Try a pear or a pineapple as well! Leaf and stalk template Trace onto the card and cut out. Paint both sides and leave to dry.

See Clare Beaton’s craft and activity books at Learning Support  Autumn Term [1] 2010  17


Jill Morgan introduces a new series on supporting children with learning disabilities


e have all come across children who are said to have a learning disability, or learning difficulty, but what exactly does this mean? Learning disability is an umbrella term for a range of difficulties related to learning. They can include difficulty with reading, writing, maths, comprehension, speaking, memory or reasoning. Some people prefer the term learning difficulties, but this is most often used in connection with conditions such as dyslexia or specific learning difficulties. Other phrases used include developmental disabilities or intellectual disabilities – they mean general impairment of intellectual functioning. The legal definition of special educational needs (SEN) is that children with SEN have “learning difficulties or disabilities that make it harder for them to learn or access education than most children of the same age”. The British Institute of Learning Disabilities is a charity working to improve the quality of life of people with learning disabilities. You can find factsheets about learning disabilities in the knowledge bank section on their website (

Label is not the person The BILD website reminds us that the term learning disability is a label, and that “a label describes one aspect of a person, but does not capture the whole person”. In the UK and other countries it is generally agreed that a learning disability involves three things: ●● Intellectual impairment ●● Social or adaptive dysfunction ●● Early onset (from early childhood) of both of these. In the past, learning disabilities were diagnosed by IQ tests. Someone with an IQ of between 50 and 70 would be classified as having mild learning disabilities, while an IQ of 35 to 50 would denote moderate learning disabilities, and so on through severe (IQ 20-25) and profound disabilities (IQ below 20). IQ tests are still used, but they only measure certain types of intelligence. Since Howard Gardner proposed his theory of multiple intelligences in the 1980s we have recognised that there are many ways in which we can show intelligence or ability. He suggested eight types of intelligence and said we can show intelligence through, for example, music, maths or social skills. But learning disabilities do involve some level of intellectual impairment – lower cognitive functioning 18  Learning Support  Autumn Term [1] 2010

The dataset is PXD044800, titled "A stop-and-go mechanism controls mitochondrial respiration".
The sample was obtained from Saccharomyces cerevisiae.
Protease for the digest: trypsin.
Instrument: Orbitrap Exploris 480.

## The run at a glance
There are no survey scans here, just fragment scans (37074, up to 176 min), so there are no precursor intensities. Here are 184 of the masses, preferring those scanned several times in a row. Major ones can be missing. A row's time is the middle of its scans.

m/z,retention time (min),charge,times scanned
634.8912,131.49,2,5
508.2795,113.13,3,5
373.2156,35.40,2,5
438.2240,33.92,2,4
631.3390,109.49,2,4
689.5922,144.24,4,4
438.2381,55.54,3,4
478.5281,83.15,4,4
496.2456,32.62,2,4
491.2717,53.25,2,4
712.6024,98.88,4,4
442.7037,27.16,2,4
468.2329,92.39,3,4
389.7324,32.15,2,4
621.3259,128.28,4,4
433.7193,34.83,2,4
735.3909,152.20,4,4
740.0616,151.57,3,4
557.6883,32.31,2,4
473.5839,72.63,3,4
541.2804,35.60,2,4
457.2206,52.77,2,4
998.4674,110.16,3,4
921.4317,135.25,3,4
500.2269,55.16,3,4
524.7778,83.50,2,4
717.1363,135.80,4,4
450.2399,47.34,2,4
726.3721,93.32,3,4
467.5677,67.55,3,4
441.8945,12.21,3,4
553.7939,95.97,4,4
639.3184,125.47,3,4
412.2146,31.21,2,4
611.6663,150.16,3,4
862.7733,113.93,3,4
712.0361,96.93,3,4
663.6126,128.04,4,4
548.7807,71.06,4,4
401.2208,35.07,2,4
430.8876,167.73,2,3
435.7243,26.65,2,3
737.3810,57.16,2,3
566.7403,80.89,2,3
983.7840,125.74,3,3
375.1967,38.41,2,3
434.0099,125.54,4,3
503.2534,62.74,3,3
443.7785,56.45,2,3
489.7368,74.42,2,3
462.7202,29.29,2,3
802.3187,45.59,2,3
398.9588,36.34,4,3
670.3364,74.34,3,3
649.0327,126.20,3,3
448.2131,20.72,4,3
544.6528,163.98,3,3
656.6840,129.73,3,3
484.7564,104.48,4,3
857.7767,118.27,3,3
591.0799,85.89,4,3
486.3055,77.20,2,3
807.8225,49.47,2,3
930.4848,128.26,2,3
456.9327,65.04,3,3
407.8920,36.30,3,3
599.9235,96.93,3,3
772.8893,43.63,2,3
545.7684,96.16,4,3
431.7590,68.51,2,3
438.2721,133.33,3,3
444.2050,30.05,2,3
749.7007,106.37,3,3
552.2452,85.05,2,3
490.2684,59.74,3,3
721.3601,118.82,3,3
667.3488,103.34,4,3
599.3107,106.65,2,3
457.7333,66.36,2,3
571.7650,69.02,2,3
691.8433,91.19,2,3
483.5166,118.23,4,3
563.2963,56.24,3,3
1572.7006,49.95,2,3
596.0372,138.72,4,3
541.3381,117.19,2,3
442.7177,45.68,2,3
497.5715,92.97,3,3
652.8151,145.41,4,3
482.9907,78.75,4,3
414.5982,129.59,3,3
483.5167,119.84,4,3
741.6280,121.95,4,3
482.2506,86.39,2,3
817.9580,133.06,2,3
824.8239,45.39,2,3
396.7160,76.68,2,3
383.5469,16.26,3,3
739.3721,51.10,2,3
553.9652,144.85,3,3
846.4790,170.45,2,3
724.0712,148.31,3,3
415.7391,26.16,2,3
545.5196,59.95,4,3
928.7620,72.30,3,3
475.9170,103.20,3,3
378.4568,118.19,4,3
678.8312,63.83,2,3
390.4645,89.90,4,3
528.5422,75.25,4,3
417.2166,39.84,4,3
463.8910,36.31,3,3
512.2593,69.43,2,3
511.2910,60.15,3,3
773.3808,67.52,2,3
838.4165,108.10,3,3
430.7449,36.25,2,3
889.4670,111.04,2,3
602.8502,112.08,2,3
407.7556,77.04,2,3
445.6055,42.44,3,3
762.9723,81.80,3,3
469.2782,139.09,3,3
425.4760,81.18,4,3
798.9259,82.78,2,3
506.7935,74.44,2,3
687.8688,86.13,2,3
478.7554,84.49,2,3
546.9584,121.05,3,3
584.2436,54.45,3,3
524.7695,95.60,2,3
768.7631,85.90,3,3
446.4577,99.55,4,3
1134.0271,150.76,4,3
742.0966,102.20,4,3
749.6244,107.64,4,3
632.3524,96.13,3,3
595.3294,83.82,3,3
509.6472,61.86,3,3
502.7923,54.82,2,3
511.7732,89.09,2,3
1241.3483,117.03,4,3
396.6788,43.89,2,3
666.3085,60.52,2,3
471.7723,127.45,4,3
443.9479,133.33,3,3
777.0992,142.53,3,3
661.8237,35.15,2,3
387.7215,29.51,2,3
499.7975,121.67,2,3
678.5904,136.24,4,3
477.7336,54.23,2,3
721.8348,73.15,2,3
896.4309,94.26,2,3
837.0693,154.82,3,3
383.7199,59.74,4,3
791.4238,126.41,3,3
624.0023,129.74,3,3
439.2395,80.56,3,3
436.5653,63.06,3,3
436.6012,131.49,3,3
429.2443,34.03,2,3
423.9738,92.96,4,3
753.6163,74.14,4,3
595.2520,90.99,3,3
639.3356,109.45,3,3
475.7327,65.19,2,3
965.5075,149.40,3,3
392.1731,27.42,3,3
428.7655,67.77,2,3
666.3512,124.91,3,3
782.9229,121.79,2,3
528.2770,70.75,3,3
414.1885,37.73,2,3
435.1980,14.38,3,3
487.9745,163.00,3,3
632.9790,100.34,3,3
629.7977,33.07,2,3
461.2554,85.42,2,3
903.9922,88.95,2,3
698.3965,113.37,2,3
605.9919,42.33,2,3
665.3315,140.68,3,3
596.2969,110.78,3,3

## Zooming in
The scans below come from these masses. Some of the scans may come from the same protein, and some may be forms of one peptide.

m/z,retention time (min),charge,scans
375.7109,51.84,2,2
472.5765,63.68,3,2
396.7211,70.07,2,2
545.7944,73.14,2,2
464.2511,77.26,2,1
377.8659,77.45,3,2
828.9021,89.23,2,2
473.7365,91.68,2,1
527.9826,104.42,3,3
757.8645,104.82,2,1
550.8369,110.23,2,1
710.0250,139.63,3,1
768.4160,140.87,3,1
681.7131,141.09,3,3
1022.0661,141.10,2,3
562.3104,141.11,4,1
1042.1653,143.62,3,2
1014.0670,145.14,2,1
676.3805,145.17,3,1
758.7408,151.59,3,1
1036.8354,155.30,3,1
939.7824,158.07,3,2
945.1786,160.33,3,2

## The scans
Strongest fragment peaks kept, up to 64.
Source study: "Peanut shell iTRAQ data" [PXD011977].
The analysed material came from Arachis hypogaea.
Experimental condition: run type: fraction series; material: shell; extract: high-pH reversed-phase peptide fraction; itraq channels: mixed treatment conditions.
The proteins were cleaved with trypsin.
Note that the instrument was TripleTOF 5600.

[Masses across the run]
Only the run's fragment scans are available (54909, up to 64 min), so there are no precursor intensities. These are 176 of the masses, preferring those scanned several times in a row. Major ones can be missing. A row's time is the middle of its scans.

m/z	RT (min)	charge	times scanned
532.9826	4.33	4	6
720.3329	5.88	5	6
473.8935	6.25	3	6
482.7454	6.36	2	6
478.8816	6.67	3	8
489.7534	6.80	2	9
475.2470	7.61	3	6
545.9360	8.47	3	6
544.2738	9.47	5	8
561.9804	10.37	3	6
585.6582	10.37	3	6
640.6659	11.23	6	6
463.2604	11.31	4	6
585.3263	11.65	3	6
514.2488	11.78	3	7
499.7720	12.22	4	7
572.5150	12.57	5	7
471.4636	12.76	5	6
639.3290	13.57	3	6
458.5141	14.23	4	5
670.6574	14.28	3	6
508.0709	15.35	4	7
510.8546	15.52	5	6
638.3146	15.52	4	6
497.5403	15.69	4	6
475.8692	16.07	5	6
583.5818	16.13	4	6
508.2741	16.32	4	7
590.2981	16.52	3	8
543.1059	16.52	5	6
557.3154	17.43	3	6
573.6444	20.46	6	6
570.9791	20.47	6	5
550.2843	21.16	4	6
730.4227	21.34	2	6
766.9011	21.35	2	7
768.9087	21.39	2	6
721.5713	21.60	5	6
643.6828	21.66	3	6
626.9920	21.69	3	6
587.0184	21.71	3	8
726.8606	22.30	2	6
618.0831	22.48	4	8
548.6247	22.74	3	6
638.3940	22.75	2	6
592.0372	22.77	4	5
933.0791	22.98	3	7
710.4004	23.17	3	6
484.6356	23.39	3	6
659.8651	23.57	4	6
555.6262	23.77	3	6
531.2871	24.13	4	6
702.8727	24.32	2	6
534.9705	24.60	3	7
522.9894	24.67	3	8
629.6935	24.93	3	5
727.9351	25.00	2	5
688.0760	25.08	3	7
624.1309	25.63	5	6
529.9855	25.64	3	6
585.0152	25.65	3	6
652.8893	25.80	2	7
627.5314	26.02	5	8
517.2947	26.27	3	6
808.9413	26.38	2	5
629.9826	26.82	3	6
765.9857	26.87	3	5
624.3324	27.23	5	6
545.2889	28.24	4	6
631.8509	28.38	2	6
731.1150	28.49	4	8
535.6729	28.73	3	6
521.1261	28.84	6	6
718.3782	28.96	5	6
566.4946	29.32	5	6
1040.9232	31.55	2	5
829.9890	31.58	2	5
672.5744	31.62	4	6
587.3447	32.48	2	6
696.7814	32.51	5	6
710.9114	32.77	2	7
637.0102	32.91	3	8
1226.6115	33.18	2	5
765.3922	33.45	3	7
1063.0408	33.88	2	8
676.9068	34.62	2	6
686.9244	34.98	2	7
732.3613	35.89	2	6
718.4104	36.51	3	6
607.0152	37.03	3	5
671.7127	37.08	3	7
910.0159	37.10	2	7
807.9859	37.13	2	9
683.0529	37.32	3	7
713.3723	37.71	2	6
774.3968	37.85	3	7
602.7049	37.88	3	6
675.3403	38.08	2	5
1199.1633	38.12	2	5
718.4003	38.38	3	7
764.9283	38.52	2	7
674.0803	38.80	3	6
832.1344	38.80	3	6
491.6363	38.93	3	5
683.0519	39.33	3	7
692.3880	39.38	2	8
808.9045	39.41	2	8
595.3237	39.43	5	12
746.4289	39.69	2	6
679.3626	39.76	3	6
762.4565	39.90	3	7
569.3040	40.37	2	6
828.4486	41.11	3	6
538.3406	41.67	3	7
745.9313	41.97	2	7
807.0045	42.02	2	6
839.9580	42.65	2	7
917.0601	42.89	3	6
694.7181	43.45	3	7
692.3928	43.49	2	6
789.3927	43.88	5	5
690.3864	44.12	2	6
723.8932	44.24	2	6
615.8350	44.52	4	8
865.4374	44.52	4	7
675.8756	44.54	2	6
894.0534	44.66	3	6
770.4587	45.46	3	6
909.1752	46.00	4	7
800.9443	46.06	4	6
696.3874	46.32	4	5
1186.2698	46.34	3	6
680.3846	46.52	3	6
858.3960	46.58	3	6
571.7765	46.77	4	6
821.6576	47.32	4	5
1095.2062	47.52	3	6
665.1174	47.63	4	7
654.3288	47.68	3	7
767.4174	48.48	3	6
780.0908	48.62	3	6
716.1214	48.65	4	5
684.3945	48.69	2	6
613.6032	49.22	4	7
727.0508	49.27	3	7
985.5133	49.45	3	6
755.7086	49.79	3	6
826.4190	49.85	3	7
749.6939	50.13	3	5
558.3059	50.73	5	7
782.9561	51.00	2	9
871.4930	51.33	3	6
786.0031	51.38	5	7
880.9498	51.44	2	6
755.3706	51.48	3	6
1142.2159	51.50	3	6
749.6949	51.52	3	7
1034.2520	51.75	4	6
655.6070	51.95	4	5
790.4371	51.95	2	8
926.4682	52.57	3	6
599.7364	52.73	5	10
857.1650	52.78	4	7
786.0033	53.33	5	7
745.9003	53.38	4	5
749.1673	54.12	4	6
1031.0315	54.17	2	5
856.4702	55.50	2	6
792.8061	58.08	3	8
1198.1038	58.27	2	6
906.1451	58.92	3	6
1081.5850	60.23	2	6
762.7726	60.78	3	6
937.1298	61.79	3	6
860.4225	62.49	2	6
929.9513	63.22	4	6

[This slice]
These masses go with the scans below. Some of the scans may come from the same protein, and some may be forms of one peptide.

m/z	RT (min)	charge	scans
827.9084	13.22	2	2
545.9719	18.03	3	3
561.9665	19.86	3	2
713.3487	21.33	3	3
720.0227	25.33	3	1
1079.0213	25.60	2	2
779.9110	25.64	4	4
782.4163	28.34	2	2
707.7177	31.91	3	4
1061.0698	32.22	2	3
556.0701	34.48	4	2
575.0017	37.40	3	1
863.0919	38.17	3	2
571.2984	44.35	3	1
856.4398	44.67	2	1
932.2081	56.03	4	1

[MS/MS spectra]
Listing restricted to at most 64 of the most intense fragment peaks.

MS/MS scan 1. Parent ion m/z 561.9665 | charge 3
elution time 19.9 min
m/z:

about learning

than you would expect at a particular age and stage of development. This means that any type of intelligence can be affected. The importance of social functioning as a measure of a person’s abilities is increasingly recognised. You will know that some children are naturally more social and gregarious than others. But social functioning is more than social skills or sociability. It is also the ability to take care of the practical necessities of life, like eating, toileting and washing, and

Since Howard Gardner proposed his theory of multiple intelligences in the 1980s we have recognised that there are many ways in which we can show intelligence or ability – he suggested eight types of intelligence


HOW MANY? How many people have learning disabilities? It is difficult to pinpoint the exact number of people in the UK who have learning disabilities. This is partly because many people with mild learning disabilities – the largest proportion – go unidentified. They may struggle in school but never be referred for support. Those with severe or profound learning disabilities are easier to identify and they and their families normally receive extra support from health and education services. This is not a large group (less than 1% of the population) but for each family where a child has severe disabilities the effect is profound, far-reaching and life-long. Overall the incidence of learning disabilities is thought to be 1 to 2%, and only a small proportion of these people will have severe/ profound disabilities. But many children whose difficulties are not severe enough to warrant a diagnosis of learning disabilities at all, share some of the characteristics of children with learning disabilities and so have many of the same support needs.

ning disabilities

the ability to pick up on social cues and use social norms or “rules”, which include the ability to communicate with others. People with learning disabilities have impairments in these areas.

Cause hard to pin down Such difficulties are likely to be evident before a child starts school, but the demands of formal schooling bring them to the fore. The cause of learning disability is hard to pin down. About 10% of children who have severe or profound learning disabilities acquire them as a result of insufficient oxygen to the brain before or during their birth. Another 10% have been affected by difficulties soon after birth. Chromosomal abnormalities are believed to be the cause in 40% of cases. This still leaves a large proportion with no obvious cause.